Regardless, this is such a beautiful post.

Meg said...

Bea - Thank you for a beautiful sotry and post. xxx

And incredibly thought-provoking for me. I have been thinking about this a lot lately.

Kris said...

That was a great story. I've seen this theme running through many posts lately... I'm going to have to give it some thought.

Vee said...

What a wonderful story.

Life is tough. I know I have had my fair share of crap dealt to me (apart from infertility ) and have learned that nothing comes easily. Like you, anything I want I have had to work hard for.

Lets just hope that it gets easier, that would make a nice change.

Ellen K. said...

This is a marvelous story. I too wonder when I became "that girl." I think so many of us can relate to this.

Anonymous said...

Beautifully told, Bea. I guess we just have to remember that nothing is impossible, even getting a pony.

ellie said...

great story. and an interesting topic as well. my dad was always telling me to enjoy the journey because it's the best part of the process. i might do things differently if i had to do them over again in regards to infertility-- but i think for me experiencing it has created a deeper more empathic, patient side of myself. i rather like that.

Thalia said...

Beautiful story, Bea. What an impressive young woman you were. I'm not sure the analogy works, though. It's not like we haven't worked hard at building our families. If anything, what this has taught me is that working hard can no longer get me what I want. In the end it's not up to me, it's up to some inchoate power over which i have no influence.

Bumble said...

Thats a lovely story Bea. Thanks!
The end made me bawl though! It just goes to show that there is always hope and that anything can happen.

Beagle said...

I too mucked stalls for lessons!

I enjoyed this psot very much. It brought back some great memories and brings up some good questions.

I guess the me I want back most is the one that remembers how to be happy more often than sad. But I have a feeling she'll show her face again.

Baby Blues said...

Bea I love your story! Thanks for sharing. It makes me ponder on life prior to infertility too. It was so much simpler then.

Mands said...

What a touching post.

It's true, we did not have much as kids either. Everything we've ever aquired had to be worked for. It may not always happen as we plan it, but it happens because we work hard to make sure that it does, and because we don't stop believing in the possibilities.

aah0424 said...

It is interesting that you discussed having things in life handed to you and when you stopped expecting that to happen. I've known my husband since he was a child and he has always said things "just happen" for him. Now I think you've sparked a post in me.

sharah said...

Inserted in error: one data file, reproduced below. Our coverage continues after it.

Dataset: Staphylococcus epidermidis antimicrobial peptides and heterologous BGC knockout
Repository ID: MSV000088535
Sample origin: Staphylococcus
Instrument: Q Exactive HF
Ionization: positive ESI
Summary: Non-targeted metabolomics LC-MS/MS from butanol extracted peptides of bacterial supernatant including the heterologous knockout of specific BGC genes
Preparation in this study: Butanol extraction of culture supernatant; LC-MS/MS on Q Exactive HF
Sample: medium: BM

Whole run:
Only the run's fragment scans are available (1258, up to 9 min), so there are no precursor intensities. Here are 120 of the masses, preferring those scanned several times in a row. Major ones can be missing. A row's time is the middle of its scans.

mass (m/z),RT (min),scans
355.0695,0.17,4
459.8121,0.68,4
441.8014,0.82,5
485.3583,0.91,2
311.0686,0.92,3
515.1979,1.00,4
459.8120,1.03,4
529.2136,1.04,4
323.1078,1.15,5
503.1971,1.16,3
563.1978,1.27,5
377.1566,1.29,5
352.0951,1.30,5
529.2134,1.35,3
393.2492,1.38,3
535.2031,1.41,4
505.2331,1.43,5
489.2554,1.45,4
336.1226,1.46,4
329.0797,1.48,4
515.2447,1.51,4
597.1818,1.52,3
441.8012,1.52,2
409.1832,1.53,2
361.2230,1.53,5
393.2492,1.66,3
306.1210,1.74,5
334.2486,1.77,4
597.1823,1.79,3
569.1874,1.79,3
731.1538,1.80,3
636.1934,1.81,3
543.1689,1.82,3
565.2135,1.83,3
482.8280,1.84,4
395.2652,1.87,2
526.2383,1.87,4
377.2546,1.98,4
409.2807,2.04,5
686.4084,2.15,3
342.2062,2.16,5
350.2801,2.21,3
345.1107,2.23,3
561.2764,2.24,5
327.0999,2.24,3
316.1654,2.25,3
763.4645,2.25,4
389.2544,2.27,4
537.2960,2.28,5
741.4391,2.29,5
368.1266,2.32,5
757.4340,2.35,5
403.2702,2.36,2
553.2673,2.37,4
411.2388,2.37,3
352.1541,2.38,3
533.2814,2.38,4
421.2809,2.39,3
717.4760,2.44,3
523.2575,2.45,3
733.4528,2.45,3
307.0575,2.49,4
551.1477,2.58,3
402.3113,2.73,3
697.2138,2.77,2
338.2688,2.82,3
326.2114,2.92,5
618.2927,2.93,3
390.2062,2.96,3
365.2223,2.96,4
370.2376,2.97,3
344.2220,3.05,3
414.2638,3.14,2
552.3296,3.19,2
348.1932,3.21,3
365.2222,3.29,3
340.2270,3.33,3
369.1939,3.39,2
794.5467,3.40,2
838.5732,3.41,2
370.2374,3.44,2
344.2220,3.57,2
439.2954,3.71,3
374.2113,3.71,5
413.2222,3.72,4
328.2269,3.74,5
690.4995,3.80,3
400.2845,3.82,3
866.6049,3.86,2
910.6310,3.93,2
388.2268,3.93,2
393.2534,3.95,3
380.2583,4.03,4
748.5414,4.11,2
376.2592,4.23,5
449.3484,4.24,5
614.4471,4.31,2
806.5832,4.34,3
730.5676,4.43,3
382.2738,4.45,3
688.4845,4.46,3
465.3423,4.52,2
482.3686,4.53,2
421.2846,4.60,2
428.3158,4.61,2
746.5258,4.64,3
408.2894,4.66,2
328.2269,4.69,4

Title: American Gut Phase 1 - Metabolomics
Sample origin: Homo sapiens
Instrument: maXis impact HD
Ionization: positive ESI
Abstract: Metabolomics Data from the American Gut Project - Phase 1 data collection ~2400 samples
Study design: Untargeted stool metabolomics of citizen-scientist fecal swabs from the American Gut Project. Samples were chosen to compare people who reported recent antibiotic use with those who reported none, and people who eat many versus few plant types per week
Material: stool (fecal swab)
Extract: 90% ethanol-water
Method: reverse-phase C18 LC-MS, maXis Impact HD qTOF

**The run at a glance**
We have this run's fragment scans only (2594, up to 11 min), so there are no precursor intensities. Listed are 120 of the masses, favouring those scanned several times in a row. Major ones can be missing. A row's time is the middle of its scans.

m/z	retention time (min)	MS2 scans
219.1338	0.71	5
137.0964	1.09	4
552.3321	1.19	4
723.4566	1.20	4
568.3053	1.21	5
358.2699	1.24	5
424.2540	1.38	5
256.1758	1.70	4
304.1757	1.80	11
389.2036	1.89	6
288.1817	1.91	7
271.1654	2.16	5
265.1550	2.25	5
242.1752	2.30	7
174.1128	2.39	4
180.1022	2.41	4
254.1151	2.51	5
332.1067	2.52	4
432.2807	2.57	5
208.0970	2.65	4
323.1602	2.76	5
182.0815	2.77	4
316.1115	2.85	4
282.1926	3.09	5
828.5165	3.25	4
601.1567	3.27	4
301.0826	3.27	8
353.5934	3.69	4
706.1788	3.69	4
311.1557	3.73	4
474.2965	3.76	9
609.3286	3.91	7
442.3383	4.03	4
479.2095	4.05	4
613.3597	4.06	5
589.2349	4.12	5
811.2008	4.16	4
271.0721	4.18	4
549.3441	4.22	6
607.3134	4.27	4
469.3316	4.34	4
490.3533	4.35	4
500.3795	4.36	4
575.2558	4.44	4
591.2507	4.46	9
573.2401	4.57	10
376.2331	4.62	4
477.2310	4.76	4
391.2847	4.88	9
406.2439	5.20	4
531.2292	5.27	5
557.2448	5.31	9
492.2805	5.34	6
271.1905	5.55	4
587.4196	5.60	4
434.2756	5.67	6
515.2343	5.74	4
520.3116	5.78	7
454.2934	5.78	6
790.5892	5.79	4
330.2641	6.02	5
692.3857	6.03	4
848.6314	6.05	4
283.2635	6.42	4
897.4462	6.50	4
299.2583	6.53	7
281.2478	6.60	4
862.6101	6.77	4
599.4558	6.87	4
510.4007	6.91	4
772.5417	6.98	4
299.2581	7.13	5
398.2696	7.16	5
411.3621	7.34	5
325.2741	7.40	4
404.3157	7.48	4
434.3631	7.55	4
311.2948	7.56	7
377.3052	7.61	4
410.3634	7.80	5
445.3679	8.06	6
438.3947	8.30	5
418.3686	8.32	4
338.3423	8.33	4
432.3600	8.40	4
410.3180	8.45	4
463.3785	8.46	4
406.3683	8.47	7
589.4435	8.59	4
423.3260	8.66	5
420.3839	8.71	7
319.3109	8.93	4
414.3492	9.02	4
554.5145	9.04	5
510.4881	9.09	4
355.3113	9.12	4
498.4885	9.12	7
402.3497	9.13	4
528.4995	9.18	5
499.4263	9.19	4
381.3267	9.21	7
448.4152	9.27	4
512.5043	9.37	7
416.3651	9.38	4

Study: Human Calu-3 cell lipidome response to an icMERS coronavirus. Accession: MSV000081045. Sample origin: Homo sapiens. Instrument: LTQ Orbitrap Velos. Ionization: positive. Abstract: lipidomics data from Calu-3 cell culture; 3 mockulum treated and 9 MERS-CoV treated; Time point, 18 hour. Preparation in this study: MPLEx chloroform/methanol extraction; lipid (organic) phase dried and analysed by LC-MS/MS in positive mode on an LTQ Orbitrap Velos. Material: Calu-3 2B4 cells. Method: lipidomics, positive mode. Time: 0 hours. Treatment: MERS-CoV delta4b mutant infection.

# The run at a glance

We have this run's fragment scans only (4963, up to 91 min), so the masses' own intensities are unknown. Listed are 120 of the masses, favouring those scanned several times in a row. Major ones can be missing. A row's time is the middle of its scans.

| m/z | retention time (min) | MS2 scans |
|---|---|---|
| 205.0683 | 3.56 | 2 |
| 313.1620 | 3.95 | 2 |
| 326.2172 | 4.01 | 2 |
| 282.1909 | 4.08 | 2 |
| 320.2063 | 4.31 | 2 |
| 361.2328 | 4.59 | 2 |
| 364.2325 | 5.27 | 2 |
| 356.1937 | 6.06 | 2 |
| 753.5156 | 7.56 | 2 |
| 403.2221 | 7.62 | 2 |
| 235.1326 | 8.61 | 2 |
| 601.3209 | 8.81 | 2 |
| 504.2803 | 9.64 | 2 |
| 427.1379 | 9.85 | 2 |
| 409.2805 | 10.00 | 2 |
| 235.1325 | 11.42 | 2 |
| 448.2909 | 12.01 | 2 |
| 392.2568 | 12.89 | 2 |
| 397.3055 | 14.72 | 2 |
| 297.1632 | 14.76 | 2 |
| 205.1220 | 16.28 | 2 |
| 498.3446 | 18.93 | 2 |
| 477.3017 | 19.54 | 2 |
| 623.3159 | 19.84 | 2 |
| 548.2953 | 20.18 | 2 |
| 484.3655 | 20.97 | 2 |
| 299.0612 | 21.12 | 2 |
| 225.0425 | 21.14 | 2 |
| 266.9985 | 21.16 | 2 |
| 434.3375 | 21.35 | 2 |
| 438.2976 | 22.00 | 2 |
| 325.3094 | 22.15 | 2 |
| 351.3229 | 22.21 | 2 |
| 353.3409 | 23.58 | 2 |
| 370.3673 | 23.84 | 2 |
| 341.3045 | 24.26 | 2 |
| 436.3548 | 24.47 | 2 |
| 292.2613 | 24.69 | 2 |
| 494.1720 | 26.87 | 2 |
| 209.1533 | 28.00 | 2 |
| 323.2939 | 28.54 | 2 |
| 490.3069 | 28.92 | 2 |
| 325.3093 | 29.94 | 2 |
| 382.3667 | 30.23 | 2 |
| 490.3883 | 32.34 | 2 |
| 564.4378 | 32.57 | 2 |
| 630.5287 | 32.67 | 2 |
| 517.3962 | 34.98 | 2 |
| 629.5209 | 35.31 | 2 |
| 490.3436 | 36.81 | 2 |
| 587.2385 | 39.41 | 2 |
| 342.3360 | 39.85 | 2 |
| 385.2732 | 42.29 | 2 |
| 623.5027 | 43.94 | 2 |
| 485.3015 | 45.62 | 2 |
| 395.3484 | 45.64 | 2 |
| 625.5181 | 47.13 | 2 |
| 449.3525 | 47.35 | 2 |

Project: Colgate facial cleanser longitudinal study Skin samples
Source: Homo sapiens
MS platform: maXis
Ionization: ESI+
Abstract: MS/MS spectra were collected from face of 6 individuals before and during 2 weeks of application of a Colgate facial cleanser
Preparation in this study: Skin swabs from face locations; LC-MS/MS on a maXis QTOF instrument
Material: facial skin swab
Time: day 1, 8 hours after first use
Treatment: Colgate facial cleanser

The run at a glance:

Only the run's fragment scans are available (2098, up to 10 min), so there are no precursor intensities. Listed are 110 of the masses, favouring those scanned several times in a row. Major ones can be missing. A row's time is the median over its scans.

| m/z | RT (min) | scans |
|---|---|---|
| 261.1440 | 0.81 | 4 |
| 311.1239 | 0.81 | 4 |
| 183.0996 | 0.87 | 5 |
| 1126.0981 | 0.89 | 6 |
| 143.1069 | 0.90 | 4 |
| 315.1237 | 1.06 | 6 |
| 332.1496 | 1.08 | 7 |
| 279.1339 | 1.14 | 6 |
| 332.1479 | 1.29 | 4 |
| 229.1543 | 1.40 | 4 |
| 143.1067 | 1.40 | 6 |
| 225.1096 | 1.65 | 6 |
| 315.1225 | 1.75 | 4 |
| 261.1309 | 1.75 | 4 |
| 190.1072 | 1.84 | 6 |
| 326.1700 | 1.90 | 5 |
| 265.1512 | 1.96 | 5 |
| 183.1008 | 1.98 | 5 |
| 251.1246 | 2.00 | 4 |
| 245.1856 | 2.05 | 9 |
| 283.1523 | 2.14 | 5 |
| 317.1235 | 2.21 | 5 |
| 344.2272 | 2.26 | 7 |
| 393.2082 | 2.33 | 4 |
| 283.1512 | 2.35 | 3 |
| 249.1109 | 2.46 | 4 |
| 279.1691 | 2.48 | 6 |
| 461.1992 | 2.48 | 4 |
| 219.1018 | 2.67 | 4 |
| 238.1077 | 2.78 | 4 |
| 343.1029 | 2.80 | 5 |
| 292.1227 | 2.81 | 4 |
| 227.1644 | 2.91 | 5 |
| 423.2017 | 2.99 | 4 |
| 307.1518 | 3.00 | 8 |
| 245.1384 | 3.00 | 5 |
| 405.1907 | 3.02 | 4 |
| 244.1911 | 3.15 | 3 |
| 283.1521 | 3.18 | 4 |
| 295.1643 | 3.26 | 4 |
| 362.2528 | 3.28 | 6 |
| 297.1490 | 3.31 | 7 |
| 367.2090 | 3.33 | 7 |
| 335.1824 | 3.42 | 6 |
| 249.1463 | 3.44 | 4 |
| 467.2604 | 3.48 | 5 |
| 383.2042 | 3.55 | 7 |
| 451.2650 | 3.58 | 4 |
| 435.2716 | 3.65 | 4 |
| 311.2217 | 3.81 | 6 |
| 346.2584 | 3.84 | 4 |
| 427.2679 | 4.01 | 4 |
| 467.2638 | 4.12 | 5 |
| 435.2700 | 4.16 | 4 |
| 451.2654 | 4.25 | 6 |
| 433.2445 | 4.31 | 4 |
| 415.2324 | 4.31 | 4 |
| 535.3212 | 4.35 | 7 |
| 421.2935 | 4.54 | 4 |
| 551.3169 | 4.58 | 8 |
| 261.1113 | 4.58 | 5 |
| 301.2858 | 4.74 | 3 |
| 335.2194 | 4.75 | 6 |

I think I have to agree with Thalia. I've always been able to get the things I've wanted if I worked hard enough, but IF doesn't work that way. It's taught me that there are times where I can't control the outcome of my situation, no matter how hard I try.

Nevertheless, it's a beautiful story and I hope you find that teenage girl again.

Lut C. said...

I enjoyed reading this post too.

But I agree with Thalia, the analogy with IF does not add up entirely. It's not only that hard work does not equal result.

Those girls who were given a horse every second birthday, were extraordinarily privileged, though they didn't realize it.

Being able to reproduce is not a privilege of the happy few, it is something anyone can do, rich or poor. Anyone except us IF of course.

Bea said...

It's not totally the same thing, I agree.

You could liken fertilisation of eggs, or a chemical pregnancy/pregnancy and miscarriage, or just being able to afford another IVF cycle to the "interim success" of a trail ride or a job at the stable, but it's definitely stretching the metaphor.

And life certainly didn't teach me to expect a pony in the same way we grow up expecting to parent one day.

Also, at the end of the day, working hard was probaly always going to get me my horse sooner or later - even if that meant waiting til I'd graduated and was earning my own money. Of course, when you're a pre-teen, waiting that long is more or less equivalent to "never", but still.

It was the best I could do.


GLouise said...

Wow- your post brought tears to my eyes, especially the last few lines.

Well done!

Nica said...

The audacity of optimism. Love it.

You kick a$$. (Which, in NYC, is a compliment).

Jess said...

I LOVE this story. What a great young woman you must have been!! :)

And I like the way it fits your IF journey.

I'm with some of the others, though...I feel like IF has taught me that things DO NOT fall into my lap. That sometimes, even if you work as hard as you can for something, God still doesn't give it to you. The girl I was before was a girl who got everything she wanted (practically speaking), and easily for the most part. The woman I am now knows different.